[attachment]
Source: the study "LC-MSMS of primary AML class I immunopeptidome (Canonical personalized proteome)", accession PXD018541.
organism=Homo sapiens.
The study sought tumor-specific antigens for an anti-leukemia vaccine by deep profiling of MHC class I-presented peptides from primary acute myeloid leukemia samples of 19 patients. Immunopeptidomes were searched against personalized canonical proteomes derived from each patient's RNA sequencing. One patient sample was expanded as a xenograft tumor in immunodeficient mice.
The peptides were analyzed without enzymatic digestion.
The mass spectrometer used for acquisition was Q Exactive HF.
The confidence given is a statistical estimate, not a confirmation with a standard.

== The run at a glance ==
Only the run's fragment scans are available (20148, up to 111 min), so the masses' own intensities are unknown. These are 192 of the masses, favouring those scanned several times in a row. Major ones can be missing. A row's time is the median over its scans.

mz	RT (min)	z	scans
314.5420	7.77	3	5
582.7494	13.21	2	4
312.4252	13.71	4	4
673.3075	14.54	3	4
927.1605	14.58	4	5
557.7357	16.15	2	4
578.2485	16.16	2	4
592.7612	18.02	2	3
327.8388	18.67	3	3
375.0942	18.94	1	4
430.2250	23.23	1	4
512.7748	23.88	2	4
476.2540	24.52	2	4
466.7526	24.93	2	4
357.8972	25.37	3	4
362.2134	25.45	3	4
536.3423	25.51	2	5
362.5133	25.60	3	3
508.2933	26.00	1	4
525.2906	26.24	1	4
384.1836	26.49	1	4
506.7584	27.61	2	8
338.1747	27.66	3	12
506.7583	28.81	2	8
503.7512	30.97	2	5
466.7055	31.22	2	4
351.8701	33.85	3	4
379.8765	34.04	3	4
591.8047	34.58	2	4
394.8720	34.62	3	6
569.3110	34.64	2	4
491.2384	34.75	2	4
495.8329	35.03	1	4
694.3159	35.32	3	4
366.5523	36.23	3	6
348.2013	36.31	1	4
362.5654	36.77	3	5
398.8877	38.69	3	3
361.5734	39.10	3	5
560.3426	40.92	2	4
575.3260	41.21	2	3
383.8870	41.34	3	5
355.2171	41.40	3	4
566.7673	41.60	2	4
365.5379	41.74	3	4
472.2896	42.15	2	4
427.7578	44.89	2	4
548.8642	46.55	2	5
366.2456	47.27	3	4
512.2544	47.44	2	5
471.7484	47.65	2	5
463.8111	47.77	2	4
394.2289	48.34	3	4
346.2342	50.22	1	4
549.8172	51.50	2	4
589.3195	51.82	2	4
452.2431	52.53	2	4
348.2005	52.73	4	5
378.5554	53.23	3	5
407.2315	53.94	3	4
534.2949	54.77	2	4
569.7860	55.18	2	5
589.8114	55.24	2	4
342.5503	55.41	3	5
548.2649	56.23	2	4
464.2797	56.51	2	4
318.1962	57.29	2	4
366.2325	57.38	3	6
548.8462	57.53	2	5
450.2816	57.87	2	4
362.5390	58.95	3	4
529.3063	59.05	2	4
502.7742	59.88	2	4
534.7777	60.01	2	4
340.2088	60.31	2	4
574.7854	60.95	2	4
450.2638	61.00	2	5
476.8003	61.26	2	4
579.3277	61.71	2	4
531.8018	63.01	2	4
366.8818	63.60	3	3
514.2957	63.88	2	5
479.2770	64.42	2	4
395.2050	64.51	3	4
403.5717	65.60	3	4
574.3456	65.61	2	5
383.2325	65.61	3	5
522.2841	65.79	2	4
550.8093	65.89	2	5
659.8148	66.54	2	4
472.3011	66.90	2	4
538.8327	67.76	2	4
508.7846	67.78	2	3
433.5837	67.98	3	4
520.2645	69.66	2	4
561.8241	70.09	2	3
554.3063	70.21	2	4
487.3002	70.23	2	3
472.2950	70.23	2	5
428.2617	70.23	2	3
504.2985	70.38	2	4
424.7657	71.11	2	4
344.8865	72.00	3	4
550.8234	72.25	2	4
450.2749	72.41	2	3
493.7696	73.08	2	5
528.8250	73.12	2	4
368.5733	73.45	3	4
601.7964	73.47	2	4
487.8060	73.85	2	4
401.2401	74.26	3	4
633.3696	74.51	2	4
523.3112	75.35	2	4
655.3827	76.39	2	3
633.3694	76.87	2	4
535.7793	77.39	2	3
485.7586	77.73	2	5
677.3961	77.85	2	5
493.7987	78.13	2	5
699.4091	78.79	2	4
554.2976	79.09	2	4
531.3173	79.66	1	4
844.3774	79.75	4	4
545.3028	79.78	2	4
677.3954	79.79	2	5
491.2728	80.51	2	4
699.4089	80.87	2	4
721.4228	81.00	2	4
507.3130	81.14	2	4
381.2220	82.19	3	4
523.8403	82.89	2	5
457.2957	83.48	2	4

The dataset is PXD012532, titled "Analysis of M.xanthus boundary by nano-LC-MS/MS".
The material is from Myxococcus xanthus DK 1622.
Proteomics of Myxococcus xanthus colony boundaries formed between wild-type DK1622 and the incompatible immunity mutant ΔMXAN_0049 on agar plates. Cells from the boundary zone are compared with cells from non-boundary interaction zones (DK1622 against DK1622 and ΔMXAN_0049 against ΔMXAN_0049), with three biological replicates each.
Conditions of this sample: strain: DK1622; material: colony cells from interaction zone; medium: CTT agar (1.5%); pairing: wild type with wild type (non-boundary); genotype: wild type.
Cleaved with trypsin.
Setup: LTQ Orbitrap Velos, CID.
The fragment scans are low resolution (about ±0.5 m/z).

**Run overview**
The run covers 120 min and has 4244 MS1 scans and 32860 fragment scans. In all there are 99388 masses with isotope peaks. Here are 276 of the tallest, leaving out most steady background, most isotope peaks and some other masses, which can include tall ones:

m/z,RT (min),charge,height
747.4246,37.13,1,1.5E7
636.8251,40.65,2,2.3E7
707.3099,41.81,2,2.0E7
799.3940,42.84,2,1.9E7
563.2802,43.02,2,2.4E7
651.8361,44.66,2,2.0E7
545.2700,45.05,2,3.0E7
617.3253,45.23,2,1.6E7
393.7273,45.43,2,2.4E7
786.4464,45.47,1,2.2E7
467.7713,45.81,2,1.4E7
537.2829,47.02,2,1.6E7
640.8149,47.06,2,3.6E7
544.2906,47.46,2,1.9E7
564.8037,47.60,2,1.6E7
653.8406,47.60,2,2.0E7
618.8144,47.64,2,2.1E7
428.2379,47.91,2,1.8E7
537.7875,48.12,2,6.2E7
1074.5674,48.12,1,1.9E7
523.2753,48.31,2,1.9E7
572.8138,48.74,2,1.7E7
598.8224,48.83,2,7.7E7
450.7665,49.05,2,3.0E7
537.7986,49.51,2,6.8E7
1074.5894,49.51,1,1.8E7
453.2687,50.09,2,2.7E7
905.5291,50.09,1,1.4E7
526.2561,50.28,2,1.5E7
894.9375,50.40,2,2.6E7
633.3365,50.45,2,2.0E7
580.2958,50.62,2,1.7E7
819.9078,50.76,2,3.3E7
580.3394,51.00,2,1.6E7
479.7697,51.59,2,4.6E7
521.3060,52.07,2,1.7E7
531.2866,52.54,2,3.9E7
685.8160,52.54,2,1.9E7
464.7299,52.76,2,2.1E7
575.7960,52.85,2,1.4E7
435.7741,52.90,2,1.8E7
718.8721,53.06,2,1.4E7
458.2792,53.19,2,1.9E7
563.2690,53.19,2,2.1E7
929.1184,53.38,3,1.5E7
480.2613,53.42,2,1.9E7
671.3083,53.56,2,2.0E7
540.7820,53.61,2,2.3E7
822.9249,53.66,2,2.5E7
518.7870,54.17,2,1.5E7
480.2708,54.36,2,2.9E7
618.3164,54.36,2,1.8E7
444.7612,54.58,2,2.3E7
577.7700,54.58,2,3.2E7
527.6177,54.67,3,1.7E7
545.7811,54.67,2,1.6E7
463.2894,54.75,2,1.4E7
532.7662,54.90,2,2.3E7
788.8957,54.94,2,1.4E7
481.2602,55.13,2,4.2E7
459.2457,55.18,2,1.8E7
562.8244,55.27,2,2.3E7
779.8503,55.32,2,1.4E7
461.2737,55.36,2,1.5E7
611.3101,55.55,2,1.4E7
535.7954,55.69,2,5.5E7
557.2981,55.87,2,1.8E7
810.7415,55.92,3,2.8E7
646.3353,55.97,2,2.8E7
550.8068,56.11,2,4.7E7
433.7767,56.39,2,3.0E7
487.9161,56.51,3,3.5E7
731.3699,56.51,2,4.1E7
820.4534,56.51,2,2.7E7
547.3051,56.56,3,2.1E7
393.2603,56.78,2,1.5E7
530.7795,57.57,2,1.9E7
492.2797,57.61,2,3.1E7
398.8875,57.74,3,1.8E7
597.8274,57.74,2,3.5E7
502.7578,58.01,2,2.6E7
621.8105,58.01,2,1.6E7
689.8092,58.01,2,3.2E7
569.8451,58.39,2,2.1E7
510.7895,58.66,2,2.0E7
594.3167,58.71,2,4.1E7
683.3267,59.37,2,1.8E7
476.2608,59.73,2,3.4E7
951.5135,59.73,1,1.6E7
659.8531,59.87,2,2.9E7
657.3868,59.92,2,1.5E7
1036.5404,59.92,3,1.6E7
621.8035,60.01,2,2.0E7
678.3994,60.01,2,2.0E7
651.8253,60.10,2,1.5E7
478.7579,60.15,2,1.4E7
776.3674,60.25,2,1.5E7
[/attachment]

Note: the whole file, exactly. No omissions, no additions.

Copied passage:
Source: the study "LC-MSMS of primary AML class I immunopeptidome (Canonical personalized proteome)", accession PXD018541.
organism=Homo sapiens.
The study sought tumor-specific antigens for an anti-leukemia vaccine by deep profiling of MHC class I-presented peptides from primary acute myeloid leukemia samples of 19 patients. Immunopeptidomes were searched against personalized canonical proteomes derived from each patient's RNA sequencing. One patient sample was expanded as a xenograft tumor in immunodeficient mice.
The peptides were analyzed without enzymatic digestion.
The mass spectrometer used for acquisition was Q Exactive HF.
The confidence given is a statistical estimate, not a confirmation with a standard.

== The run at a glance ==
Only the run's fragment scans are available (20148, up to 111 min), so the masses' own intensities are unknown. These are 192 of the masses, favouring those scanned several times in a row. Major ones can be missing. A row's time is the median over its scans.

mz	RT (min)	z	scans
314.5420	7.77	3	5
582.7494	13.21	2	4
312.4252	13.71	4	4
673.3075	14.54	3	4
927.1605	14.58	4	5
557.7357	16.15	2	4
578.2485	16.16	2	4
592.7612	18.02	2	3
327.8388	18.67	3	3
375.0942	18.94	1	4
430.2250	23.23	1	4
512.7748	23.88	2	4
476.2540	24.52	2	4
466.7526	24.93	2	4
357.8972	25.37	3	4
362.2134	25.45	3	4
536.3423	25.51	2	5
362.5133	25.60	3	3
508.2933	26.00	1	4
525.2906	26.24	1	4
384.1836	26.49	1	4
506.7584	27.61	2	8
338.1747	27.66	3	12
506.7583	28.81	2	8
503.7512	30.97	2	5
466.7055	31.22	2	4
351.8701	33.85	3	4
379.8765	34.04	3	4
591.8047	34.58	2	4
394.8720	34.62	3	6
569.3110	34.64	2	4
491.2384	34.75	2	4
495.8329	35.03	1	4
694.3159	35.32	3	4
366.5523	36.23	3	6
348.2013	36.31	1	4
362.5654	36.77	3	5
398.8877	38.69	3	3
361.5734	39.10	3	5
560.3426	40.92	2	4
575.3260	41.21	2	3
383.8870	41.34	3	5
355.2171	41.40	3	4
566.7673	41.60	2	4
365.5379	41.74	3	4
472.2896	42.15	2	4
427.7578	44.89	2	4
548.8642	46.55	2	5
366.2456	47.27	3	4
512.2544	47.44	2	5
471.7484	47.65	2	5
463.8111	47.77	2	4
394.2289	48.34	3	4
346.2342	50.22	1	4
549.8172	51.50	2	4
589.3195	51.82	2	4
452.2431	52.53	2	4
348.2005	52.73	4	5
378.5554	53.23	3	5
407.2315	53.94	3	4
534.2949	54.77	2	4
569.7860	55.18	2	5
589.8114	55.24	2	4
342.5503	55.41	3	5
548.2649	56.23	2	4
464.2797	56.51	2	4
318.1962	57.29	2	4
366.2325	57.38	3	6
548.8462	57.53	2	5
450.2816	57.87	2	4
362.5390	58.95	3	4
529.3063	59.05	2	4
502.7742	59.88	2	4
534.7777	60.01	2	4
340.2088	60.31	2	4
574.7854	60.95	2	4
450.2638	61.00	2	5
476.8003	61.26	2	4
579.3277	61.71	2	4
531.8018	63.01	2	4
366.8818	63.60	3	3
514.2957	63.88	2	5
479.2770	64.42	2	4
395.2050	64.51	3	4
403.5717	65.60	3	4
574.3456	65.61	2	5
383.2325	65.61	3	5
522.2841	65.79	2	4
550.8093	65.89	2	5
659.8148	66.54	2	4
472.3011	66.90	2	4
538.8327	67.76	2	4
508.7846	67.78	2	3
433.5837	67.98	3	4
520.2645	69.66	2	4
561.8241	70.09	2	3
554.3063	70.21	2	4
487.3002	70.23	2	3
472.2950	70.23	2	5
428.2617	70.23	2	3
504.2985	70.38	2	4
424.7657	71.11	2	4
344.8865	72.00	3	4
550.8234	72.25	2	4
450.2749	72.41	2	3
493.7696	73.08	2	5
528.8250	73.12	2	4
368.5733	73.45	3	4
601.7964	73.47	2	4
487.8060	73.85	2	4
401.2401	74.26	3	4
633.3696	74.51	2	4
523.3112	75.35	2	4
655.3827	76.39	2	3
633.3694	76.87	2	4
535.7793	77.39	2	3
485.7586	77.73	2	5
677.3961	77.85	2	5
493.7987	78.13	2	5
699.4091	78.79	2	4
554.2976	79.09	2	4
531.3173	79.66	1	4
844.3774	79.75	4	4
545.3028	79.78	2	4
677.3954	79.79	2	5
491.2728	80.51	2	4
699.4089	80.87	2	4
721.4228	81.00	2	4
507.3130	81.14	2	4
381.2220	82.19	3	4
523.8403	82.89	2	5
457.2957	83.48	2	4

The dataset is PXD012532, titled "Analysis of M.xanthus boundary by nano-LC-MS/MS".
The material is from Myxococcus xanthus DK 1622.
Proteomics of Myxococcus xanthus colony boundaries formed between wild-type DK1622 and the incompatible immunity mutant ΔMXAN_0049 on agar plates. Cells from the boundary zone are compared with cells from non-boundary interaction zones (DK1622 against DK1622 and ΔMXAN_0049 against ΔMXAN_0049), with three biological replicates each.
Conditions of this sample: strain: DK1622; material: colony cells from interaction zone; medium: CTT agar (1.5%); pairing: wild type with wild type (non-boundary); genotype: wild type.
Cleaved with trypsin.
Setup: LTQ Orbitrap Velos, CID.
The fragment scans are low resolution (about ±0.5 m/z).

**Run overview**
The run covers 120 min and has 4244 MS1 scans and 32860 fragment scans. In all there are 99388 masses with isotope peaks. Here are 276 of the tallest, leaving out most steady background, most isotope peaks and some other masses, which can include tall ones:

m/z,RT (min),charge,height
747.4246,37.13,1,1.5E7
636.8251,40.65,2,2.3E7
707.3099,41.81,2,2.0E7
799.3940,42.84,2,1.9E7
563.2802,43.02,2,2.4E7
651.8361,44.66,2,2.0E7
545.2700,45.05,2,3.0E7
617.3253,45.23,2,1.6E7
393.7273,45.43,2,2.4E7
786.4464,45.47,1,2.2E7
467.7713,45.81,2,1.4E7
537.2829,47.02,2,1.6E7
640.8149,47.06,2,3.6E7
544.2906,47.46,2,1.9E7
564.8037,47.60,2,1.6E7
653.8406,47.60,2,2.0E7
618.8144,47.64,2,2.1E7
428.2379,47.91,2,1.8E7
537.7875,48.12,2,6.2E7
1074.5674,48.12,1,1.9E7
523.2753,48.31,2,1.9E7
572.8138,48.74,2,1.7E7
598.8224,48.83,2,7.7E7
450.7665,49.05,2,3.0E7
537.7986,49.51,2,6.8E7
1074.5894,49.51,1,1.8E7
453.2687,50.09,2,2.7E7
905.5291,50.09,1,1.4E7
526.2561,50.28,2,1.5E7
894.9375,50.40,2,2.6E7
633.3365,50.45,2,2.0E7
580.2958,50.62,2,1.7E7
819.9078,50.76,2,3.3E7
580.3394,51.00,2,1.6E7
479.7697,51.59,2,4.6E7
521.3060,52.07,2,1.7E7
531.2866,52.54,2,3.9E7
685.8160,52.54,2,1.9E7
464.7299,52.76,2,2.1E7
575.7960,52.85,2,1.4E7
435.7741,52.90,2,1.8E7
718.8721,53.06,2,1.4E7
458.2792,53.19,2,1.9E7
563.2690,53.19,2,2.1E7
929.1184,53.38,3,1.5E7
480.2613,53.42,2,1.9E7
671.3083,53.56,2,2.0E7
540.7820,53.61,2,2.3E7
822.9249,53.66,2,2.5E7
518.7870,54.17,2,1.5E7
480.2708,54.36,2,2.9E7
618.3164,54.36,2,1.8E7
444.7612,54.58,2,2.3E7
577.7700,54.58,2,3.2E7
527.6177,54.67,3,1.7E7
545.7811,54.67,2,1.6E7
463.2894,54.75,2,1.4E7
532.7662,54.90,2,2.3E7
788.8957,54.94,2,1.4E7
481.2602,55.13,2,4.2E7
459.2457,55.18,2,1.8E7
562.8244,55.27,2,2.3E7
779.8503,55.32,2,1.4E7
461.2737,55.36,2,1.5E7
611.3101,55.55,2,1.4E7
535.7954,55.69,2,5.5E7
557.2981,55.87,2,1.8E7
810.7415,55.92,3,2.8E7
646.3353,55.97,2,2.8E7
550.8068,56.11,2,4.7E7
433.7767,56.39,2,3.0E7
487.9161,56.51,3,3.5E7
731.3699,56.51,2,4.1E7
820.4534,56.51,2,2.7E7
547.3051,56.56,3,2.1E7
393.2603,56.78,2,1.5E7
530.7795,57.57,2,1.9E7
492.2797,57.61,2,3.1E7
398.8875,57.74,3,1.8E7
597.8274,57.74,2,3.5E7
502.7578,58.01,2,2.6E7
621.8105,58.01,2,1.6E7
689.8092,58.01,2,3.2E7
569.8451,58.39,2,2.1E7
510.7895,58.66,2,2.0E7
594.3167,58.71,2,4.1E7
683.3267,59.37,2,1.8E7
476.2608,59.73,2,3.4E7
951.5135,59.73,1,1.6E7
659.8531,59.87,2,2.9E7
657.3868,59.92,2,1.5E7
1036.5404,59.92,3,1.6E7
621.8035,60.01,2,2.0E7
678.3994,60.01,2,2.0E7
651.8253,60.10,2,1.5E7
478.7579,60.15,2,1.4E7
776.3674,60.25,2,1.5E7